Days of Darkness

Days of Darkness

A Story by Fabian G. Franklin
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Flash Fiction.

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Days of Darkness

“Changes and war are ever with me…. I go to the place from which I shall not return; to the land of darkness and the shadow of death”

Book of Job

 

 

He sits on a hill watching the city two miles away. Lights in gray mist; eyes of amber dragons, fiery red demon worms. In the asphalt jungle; in the belly of the beast, w****s and junkies, cops and cabbies hustle their living from the inner-city brickyard.

 A wino hugs his bottle beneath newspaper blankets. An unhappily married couple fight another round with drunken accusations in an apartment with peeling wallpaper. Cars scurry like roaches when the lights are flipped on. Impatient horns and urgent sirens wail. The city wipes its greasy mouth and slicks its hair for another night of momentary madness.

Darkness creeps along the western sky, stealing rays from cinder colored clouds.

The air seems so brittle here, like the sound of a voice might shatter the evening. In the other jungle there was never this settling in of things; no neon shadows there, only the sudden hush of night. Night did not creep there. It pounced only. This sordid romance, however sick and shabby, did not exist in that distant land.

In that jungle there was no direction but a compass beneath a canopy of  brush and no light to separate darkness into shades. There were no shadows except in a firefight and those shadows lit strobe lights of death in his mind even now.

This was the place he came to think or to subdue the process which once substituted the function; chewed over memories, half-digested truths and broken dreams. There really just wasn’t much left anymore.

At one time he might have felt sick with guilt or depravity as a deprecation of simply being alive. Anguish would have washed over him and left him feeling dirty still. But he had not come here to contemplate higher powers of good and evil today. He had only come to watch the city glow and calm the pounding in his chest. There was a familiar stiffness in his shoulder. He could smell cordite and taste blood in his mouth.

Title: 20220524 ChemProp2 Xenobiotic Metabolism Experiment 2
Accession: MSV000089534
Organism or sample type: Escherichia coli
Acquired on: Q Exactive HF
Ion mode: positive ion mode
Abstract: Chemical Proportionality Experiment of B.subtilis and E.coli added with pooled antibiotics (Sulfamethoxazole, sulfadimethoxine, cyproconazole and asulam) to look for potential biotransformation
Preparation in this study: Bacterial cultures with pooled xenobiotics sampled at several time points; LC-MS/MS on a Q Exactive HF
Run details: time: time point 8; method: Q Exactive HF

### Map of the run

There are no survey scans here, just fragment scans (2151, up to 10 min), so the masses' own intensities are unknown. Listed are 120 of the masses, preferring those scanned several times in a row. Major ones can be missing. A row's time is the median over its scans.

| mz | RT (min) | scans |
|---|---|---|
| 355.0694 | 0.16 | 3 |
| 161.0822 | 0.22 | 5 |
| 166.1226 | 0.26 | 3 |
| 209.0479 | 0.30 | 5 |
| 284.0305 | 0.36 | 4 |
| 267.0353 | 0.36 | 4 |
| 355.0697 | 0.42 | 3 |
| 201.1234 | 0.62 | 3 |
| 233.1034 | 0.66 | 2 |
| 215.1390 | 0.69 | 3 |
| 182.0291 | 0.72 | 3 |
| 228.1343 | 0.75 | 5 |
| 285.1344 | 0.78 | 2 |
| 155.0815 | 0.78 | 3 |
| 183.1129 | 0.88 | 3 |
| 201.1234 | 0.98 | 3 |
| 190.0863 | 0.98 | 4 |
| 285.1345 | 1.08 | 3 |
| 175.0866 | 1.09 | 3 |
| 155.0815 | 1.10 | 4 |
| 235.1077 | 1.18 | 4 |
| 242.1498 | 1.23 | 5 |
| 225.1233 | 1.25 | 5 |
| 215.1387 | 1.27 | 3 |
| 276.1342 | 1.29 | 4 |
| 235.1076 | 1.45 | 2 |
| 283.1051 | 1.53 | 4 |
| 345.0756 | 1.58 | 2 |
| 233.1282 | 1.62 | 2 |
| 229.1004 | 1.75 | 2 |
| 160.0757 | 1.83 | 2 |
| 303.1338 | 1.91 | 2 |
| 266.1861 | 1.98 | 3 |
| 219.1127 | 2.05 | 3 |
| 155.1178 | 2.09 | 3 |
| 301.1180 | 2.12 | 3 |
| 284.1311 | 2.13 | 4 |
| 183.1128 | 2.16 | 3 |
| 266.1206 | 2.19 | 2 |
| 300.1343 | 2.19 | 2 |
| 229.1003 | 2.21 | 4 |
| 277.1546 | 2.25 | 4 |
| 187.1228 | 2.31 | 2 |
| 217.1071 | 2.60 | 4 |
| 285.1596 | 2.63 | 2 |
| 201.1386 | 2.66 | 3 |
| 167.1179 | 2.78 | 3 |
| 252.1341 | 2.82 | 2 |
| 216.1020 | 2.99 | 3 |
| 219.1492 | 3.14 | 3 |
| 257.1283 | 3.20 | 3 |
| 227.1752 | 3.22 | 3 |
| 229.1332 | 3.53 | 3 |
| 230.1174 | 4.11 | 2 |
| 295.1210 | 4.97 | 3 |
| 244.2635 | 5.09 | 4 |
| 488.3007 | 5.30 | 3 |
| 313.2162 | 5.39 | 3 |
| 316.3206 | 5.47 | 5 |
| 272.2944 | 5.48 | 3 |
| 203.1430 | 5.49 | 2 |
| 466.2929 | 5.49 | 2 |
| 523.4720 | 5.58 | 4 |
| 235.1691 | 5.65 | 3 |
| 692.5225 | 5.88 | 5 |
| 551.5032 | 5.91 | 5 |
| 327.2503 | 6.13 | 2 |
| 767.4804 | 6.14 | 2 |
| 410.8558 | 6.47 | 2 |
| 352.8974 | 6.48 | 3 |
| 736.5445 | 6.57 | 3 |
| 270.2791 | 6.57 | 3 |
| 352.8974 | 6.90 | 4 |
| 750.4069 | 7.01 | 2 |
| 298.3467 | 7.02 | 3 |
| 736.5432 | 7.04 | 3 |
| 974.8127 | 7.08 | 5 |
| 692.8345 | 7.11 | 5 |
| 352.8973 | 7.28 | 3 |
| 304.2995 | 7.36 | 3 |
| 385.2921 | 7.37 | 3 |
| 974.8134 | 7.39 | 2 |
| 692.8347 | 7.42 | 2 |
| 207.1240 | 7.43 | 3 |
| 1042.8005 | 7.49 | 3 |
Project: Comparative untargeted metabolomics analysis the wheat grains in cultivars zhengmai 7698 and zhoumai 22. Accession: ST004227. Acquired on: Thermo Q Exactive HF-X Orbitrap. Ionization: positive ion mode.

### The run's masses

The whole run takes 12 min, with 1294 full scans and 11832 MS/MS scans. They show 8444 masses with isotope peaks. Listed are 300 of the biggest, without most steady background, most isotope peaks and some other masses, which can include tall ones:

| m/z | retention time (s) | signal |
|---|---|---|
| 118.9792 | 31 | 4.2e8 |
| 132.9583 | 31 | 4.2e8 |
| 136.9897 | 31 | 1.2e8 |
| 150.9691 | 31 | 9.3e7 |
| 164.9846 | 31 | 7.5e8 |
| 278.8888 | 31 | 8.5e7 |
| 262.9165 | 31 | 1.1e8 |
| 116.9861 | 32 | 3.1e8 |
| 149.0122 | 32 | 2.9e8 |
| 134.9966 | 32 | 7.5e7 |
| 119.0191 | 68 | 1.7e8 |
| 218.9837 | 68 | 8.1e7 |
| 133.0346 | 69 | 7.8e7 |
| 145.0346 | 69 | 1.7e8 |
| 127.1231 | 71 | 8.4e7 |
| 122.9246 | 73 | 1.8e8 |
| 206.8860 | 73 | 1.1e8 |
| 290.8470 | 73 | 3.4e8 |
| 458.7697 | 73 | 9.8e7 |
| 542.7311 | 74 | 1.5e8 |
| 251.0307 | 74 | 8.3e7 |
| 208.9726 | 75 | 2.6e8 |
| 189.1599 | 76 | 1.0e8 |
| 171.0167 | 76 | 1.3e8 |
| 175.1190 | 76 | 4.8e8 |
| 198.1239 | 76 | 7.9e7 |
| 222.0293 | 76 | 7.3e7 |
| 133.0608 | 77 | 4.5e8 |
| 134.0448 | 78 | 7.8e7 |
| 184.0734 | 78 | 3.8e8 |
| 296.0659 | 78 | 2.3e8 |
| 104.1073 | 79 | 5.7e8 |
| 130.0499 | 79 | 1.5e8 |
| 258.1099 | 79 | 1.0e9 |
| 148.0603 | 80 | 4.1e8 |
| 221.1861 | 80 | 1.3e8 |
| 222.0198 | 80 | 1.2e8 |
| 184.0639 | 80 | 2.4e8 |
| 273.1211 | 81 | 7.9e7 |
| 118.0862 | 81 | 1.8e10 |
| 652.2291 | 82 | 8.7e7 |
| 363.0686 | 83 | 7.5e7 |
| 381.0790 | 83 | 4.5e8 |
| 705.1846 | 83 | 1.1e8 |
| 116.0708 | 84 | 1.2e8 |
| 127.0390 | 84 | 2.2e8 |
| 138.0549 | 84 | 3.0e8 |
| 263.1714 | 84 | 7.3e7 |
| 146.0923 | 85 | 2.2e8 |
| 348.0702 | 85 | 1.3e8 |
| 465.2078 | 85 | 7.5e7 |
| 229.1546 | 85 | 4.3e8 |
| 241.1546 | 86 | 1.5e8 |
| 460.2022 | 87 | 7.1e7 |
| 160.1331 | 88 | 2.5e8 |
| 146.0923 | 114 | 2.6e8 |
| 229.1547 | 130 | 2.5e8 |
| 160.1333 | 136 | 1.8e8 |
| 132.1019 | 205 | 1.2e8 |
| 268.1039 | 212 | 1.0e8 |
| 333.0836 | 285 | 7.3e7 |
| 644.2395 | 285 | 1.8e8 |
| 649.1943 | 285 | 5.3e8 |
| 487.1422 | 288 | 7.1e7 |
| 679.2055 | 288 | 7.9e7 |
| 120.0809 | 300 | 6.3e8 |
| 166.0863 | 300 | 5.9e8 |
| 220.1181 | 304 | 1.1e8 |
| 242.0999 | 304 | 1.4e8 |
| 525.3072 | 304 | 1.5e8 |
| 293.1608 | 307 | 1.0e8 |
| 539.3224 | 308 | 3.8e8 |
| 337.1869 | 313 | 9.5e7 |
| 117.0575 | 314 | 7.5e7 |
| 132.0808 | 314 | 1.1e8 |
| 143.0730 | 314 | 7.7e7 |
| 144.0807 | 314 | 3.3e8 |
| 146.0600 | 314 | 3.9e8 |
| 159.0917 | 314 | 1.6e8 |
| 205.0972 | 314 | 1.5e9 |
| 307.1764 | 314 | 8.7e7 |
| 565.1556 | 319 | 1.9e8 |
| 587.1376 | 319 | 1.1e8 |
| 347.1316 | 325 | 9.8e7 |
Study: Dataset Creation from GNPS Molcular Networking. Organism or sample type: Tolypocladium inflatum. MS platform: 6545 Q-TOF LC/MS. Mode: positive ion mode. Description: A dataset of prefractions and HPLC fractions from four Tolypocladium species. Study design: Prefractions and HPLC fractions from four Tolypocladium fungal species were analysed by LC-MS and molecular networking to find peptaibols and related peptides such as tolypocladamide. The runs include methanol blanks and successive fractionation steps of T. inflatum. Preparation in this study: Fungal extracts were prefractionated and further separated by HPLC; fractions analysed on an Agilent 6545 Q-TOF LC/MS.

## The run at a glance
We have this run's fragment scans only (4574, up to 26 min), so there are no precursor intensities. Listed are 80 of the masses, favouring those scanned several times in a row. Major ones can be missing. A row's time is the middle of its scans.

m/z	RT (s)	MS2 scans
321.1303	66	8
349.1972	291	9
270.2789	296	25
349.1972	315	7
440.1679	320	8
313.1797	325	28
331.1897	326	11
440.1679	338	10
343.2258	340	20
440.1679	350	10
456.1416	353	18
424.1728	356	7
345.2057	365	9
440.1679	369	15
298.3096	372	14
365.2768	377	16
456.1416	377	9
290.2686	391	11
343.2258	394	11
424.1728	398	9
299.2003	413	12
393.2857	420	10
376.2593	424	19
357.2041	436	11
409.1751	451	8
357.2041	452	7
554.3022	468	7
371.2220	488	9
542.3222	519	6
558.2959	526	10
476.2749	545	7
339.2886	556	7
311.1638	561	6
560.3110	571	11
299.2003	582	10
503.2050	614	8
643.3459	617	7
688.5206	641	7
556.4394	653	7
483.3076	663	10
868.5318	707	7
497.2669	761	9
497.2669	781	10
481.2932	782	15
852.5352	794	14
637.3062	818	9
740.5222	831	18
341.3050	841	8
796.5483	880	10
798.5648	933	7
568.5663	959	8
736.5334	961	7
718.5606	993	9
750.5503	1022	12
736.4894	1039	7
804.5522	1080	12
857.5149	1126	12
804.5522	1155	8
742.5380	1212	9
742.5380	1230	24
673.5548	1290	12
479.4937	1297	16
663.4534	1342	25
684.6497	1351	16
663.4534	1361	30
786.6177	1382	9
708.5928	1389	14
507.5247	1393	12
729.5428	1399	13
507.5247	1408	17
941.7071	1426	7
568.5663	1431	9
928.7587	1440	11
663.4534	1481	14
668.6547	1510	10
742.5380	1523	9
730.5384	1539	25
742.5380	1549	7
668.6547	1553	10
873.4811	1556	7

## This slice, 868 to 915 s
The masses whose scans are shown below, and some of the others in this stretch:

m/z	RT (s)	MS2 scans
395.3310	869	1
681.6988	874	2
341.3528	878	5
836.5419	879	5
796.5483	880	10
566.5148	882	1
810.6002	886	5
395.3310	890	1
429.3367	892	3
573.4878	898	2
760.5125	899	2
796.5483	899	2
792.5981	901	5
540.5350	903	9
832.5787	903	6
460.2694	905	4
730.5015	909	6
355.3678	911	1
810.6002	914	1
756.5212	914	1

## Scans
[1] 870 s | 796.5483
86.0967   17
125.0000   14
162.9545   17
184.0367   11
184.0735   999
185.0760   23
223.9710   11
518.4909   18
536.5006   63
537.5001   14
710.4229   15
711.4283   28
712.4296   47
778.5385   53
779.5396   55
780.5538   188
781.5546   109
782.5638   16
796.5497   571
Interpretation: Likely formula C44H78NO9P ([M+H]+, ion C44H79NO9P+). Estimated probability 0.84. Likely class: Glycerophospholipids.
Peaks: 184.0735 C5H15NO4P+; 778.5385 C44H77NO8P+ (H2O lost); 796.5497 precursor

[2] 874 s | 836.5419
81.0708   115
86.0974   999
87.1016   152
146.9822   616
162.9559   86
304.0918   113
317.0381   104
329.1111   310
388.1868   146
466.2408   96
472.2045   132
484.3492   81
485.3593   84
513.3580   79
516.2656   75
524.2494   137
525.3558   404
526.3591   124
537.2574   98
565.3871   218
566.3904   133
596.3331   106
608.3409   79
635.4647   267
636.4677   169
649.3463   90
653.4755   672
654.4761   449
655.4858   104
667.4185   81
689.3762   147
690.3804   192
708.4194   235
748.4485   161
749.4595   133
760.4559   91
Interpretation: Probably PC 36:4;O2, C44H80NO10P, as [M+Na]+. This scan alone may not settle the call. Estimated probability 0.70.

Was he was biting his lip? He trembled. He could feel the recoil, see the green pattern through the scope. He felt a fragment smash into his leg, turning bone to splinters, widening dimensions on new horizons of pain. Sticky warmth staining his ripped fatigues. So much blood and ringing in his head.

Can they see the reality of war in their sheltered lives? The little ants trundling around in old Honda Civics and Chevrolets? How could they know? But it was for them every sacrifice was made. There's no glory in a memorial, just a due recognition of war and death, a headstone to mark the grave of a generation. War is horror beyond comprehension that makes dying look simple and life seem cheap.  And after, just breathing God's good air can get revolting.

It wasn’t dying he worried about. We all have to die, right?  It was the thought of being torn in half with his guts scattered across half an acre. No corpse to send home to mom and dad. Some guys came home with legs blown off or just pieces in a box like a Humpty-Dumpty jigsaw puzzle. “All the kings’ horses... all the kings’ men…”

He remembered the look on the faces of his brother warriors. It made him cold this morning, when he shaved in the mirror, that look. So he ate a few doughnuts and scrambled eggs, washed it down with black coffee, and came to this hill. Now, evening had wrapped him in starlight.

He had visited relatives here, his grandfather, father, and lastly, his brother. All on this hill, high above the city lights. He could read words engraved in granite, Beloved Husband, Father, and Son. Silver Star Recipient. It didn’t say beloved brother. It didn't say he always served above and beyond . It didn’t mention the medal was awarded posthumously.

 When a man's dead all the medals in the world can't bring him home for Christmas dinner. He never again gets to read bedtime stories to his kids or make love to his wife. The taste of tears isn’t always salty. Sometimes it’s bitter and sometimes it’s sweet.

 When the taste is bitter, even whiskey can’t get it out of your mouth so you’re stuck with it; like pictures burned in the mind or letters in stone or a stare rising up from the depths of a broken man. Now it was time to head home but he’d be back, to bring flowers and flags, to pull weeds and think. Someday his warrior brothers would carry him here to stay. They would bugle “taps” and fire their rifles in a last farewell. Then they will bury him along with all his sleepless nights, along with all his days of darkness.

          

© 2020 Fabian G. Franklin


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Added on May 24, 2020
Last Updated on May 24, 2020
Tags: War, Vietnam, Soldier

Author

Fabian G. Franklin
Fabian G. Franklin

Boone, NC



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